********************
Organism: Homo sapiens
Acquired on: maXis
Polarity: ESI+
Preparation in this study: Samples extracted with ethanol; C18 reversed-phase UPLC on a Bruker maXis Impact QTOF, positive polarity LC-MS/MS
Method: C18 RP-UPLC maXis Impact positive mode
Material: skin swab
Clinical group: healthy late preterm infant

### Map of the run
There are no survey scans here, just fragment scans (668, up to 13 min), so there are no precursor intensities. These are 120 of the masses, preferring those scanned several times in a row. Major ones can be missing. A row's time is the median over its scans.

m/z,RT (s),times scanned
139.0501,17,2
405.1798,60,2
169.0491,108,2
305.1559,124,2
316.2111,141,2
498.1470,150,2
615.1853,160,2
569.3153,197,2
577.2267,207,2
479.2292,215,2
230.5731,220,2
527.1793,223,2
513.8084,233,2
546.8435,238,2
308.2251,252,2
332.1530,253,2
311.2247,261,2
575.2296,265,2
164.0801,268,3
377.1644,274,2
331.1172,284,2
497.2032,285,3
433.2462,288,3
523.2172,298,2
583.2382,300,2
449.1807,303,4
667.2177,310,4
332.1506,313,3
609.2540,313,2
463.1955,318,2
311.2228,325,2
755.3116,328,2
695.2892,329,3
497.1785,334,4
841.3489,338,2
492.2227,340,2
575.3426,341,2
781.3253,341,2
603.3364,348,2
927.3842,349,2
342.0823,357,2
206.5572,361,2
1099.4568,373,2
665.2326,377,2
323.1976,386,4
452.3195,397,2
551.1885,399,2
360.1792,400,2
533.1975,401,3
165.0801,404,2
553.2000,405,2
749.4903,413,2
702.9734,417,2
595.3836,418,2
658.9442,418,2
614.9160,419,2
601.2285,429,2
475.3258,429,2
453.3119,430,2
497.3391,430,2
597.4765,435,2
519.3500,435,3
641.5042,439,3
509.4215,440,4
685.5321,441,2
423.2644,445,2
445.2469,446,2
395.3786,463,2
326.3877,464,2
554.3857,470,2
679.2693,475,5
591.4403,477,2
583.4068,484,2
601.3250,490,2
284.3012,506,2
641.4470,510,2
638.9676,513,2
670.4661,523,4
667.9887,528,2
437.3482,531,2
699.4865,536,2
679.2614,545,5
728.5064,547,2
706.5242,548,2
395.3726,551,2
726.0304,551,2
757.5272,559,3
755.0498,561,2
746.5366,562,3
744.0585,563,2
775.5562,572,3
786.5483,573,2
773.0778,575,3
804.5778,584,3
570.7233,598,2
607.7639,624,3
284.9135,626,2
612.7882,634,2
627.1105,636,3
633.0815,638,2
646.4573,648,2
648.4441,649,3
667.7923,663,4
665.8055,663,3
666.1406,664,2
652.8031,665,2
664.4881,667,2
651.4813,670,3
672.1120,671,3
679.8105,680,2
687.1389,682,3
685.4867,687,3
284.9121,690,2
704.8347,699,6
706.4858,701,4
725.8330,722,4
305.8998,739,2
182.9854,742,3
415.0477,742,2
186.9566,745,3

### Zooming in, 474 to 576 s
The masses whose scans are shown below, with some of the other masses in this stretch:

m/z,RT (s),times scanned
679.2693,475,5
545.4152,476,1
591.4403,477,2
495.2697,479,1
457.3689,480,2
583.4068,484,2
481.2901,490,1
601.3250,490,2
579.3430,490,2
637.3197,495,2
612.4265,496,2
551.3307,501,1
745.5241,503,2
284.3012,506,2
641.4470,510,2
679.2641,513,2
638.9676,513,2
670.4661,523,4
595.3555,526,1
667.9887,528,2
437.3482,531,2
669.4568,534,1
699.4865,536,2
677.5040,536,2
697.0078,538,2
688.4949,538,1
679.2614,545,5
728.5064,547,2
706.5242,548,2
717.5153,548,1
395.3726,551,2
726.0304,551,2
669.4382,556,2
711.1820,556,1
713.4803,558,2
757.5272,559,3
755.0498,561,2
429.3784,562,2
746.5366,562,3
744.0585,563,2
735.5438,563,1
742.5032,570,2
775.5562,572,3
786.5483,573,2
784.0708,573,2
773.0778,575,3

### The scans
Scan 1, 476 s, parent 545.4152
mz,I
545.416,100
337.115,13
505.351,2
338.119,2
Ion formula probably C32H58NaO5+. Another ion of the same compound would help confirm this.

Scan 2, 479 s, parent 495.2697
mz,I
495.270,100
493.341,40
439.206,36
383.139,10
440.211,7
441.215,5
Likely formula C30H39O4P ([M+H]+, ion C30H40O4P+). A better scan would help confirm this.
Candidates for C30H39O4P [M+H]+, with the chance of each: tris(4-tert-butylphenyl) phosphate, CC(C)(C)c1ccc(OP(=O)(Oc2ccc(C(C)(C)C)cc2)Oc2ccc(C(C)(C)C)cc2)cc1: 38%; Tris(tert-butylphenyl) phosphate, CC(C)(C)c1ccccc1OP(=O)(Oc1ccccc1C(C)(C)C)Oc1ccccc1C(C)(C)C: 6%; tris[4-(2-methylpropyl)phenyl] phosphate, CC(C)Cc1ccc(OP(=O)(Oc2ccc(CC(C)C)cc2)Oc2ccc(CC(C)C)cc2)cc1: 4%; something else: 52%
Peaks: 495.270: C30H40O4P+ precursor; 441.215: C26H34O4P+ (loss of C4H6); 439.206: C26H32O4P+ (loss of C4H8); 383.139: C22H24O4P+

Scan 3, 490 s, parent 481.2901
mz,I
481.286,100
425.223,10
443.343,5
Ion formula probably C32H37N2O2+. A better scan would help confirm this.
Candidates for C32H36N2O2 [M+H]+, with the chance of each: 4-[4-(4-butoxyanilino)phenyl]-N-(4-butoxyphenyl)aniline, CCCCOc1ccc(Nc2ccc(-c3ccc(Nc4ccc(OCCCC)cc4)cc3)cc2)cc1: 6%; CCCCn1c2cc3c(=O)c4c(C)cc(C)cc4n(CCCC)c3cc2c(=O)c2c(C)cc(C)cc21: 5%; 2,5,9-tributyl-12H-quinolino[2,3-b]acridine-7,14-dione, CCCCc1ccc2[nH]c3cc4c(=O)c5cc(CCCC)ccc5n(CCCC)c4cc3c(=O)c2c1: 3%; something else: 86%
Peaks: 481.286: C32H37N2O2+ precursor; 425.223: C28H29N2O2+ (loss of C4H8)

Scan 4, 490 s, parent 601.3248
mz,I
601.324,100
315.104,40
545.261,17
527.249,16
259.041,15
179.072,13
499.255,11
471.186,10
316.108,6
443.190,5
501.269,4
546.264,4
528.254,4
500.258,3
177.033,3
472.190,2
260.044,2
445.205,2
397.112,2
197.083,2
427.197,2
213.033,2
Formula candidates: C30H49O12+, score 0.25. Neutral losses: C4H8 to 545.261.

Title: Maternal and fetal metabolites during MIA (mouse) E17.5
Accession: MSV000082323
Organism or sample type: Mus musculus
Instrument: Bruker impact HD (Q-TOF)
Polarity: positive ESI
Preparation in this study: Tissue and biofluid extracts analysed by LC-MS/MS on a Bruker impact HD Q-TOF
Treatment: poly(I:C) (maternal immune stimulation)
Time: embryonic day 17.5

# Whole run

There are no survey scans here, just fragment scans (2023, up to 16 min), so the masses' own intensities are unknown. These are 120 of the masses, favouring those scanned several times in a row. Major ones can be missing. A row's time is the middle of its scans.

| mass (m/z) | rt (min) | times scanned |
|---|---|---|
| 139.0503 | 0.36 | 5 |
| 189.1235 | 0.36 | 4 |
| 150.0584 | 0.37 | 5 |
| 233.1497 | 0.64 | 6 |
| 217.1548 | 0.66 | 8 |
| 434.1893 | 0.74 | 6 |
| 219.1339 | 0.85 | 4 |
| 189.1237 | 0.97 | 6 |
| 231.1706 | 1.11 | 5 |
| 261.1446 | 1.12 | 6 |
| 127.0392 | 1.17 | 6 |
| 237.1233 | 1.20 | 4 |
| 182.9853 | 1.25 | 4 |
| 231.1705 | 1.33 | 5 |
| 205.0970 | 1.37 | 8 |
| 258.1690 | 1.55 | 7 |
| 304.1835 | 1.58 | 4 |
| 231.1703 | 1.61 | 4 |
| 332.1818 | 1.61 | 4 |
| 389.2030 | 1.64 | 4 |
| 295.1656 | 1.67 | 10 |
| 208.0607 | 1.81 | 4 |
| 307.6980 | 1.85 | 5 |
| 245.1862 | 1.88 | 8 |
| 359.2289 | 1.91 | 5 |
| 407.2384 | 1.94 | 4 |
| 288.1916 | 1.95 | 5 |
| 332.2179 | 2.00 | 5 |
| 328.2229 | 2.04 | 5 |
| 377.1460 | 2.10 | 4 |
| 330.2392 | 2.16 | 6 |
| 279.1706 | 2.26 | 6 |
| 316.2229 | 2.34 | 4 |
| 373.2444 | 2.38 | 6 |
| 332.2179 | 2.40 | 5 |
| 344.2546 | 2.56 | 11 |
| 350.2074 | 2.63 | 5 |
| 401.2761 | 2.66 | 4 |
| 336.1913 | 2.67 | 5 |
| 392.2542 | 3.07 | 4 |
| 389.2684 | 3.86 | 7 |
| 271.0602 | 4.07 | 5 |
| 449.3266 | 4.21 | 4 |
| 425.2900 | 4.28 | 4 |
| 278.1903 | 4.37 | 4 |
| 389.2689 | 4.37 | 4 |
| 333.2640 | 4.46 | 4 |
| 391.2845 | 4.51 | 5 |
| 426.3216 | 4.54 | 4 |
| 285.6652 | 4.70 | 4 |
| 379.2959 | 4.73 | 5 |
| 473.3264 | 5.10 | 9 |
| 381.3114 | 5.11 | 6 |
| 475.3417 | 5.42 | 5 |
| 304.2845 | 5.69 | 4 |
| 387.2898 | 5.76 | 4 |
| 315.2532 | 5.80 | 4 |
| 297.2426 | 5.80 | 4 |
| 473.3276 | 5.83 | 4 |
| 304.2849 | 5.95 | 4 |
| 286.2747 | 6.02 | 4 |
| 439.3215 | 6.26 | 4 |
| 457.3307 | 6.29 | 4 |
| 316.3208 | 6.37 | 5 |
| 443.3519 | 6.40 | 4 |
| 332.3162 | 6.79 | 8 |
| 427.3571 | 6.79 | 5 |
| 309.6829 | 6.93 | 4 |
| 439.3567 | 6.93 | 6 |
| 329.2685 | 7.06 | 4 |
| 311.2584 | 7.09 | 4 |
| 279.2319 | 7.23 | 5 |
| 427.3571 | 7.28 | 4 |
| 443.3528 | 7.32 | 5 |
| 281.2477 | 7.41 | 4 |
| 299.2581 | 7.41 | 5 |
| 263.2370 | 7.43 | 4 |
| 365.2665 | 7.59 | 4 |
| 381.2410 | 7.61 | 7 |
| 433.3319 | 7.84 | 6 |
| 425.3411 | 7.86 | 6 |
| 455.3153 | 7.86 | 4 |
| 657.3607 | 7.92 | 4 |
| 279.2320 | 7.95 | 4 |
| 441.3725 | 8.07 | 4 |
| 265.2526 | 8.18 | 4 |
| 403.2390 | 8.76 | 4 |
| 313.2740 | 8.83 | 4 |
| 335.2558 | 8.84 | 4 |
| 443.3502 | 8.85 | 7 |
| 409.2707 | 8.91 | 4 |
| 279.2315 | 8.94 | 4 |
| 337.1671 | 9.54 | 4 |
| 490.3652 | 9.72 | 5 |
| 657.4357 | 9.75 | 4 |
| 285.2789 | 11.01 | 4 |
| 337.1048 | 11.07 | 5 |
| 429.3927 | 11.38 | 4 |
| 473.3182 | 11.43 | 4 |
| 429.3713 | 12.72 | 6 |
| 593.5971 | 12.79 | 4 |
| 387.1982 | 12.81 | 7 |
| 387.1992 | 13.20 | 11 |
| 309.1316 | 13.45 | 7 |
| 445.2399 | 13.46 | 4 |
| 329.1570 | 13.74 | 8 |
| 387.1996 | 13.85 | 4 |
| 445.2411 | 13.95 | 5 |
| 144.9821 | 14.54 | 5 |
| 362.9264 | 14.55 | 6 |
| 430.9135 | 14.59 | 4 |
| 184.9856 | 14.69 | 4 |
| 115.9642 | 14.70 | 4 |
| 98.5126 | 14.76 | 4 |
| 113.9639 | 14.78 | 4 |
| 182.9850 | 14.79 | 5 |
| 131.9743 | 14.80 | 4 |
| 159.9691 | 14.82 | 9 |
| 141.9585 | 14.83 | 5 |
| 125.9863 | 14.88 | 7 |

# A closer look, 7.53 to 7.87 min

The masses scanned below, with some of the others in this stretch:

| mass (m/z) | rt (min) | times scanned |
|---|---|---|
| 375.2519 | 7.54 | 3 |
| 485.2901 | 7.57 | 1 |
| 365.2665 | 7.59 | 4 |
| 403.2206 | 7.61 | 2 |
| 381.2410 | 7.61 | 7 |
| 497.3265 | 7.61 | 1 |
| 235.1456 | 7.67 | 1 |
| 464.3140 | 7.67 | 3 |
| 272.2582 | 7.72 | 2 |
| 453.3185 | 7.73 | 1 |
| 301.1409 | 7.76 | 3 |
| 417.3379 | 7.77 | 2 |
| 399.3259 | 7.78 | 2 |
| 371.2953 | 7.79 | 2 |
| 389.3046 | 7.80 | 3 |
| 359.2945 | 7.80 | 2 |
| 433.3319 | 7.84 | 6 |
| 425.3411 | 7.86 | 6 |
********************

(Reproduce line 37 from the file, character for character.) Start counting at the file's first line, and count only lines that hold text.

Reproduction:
667.2177,310,4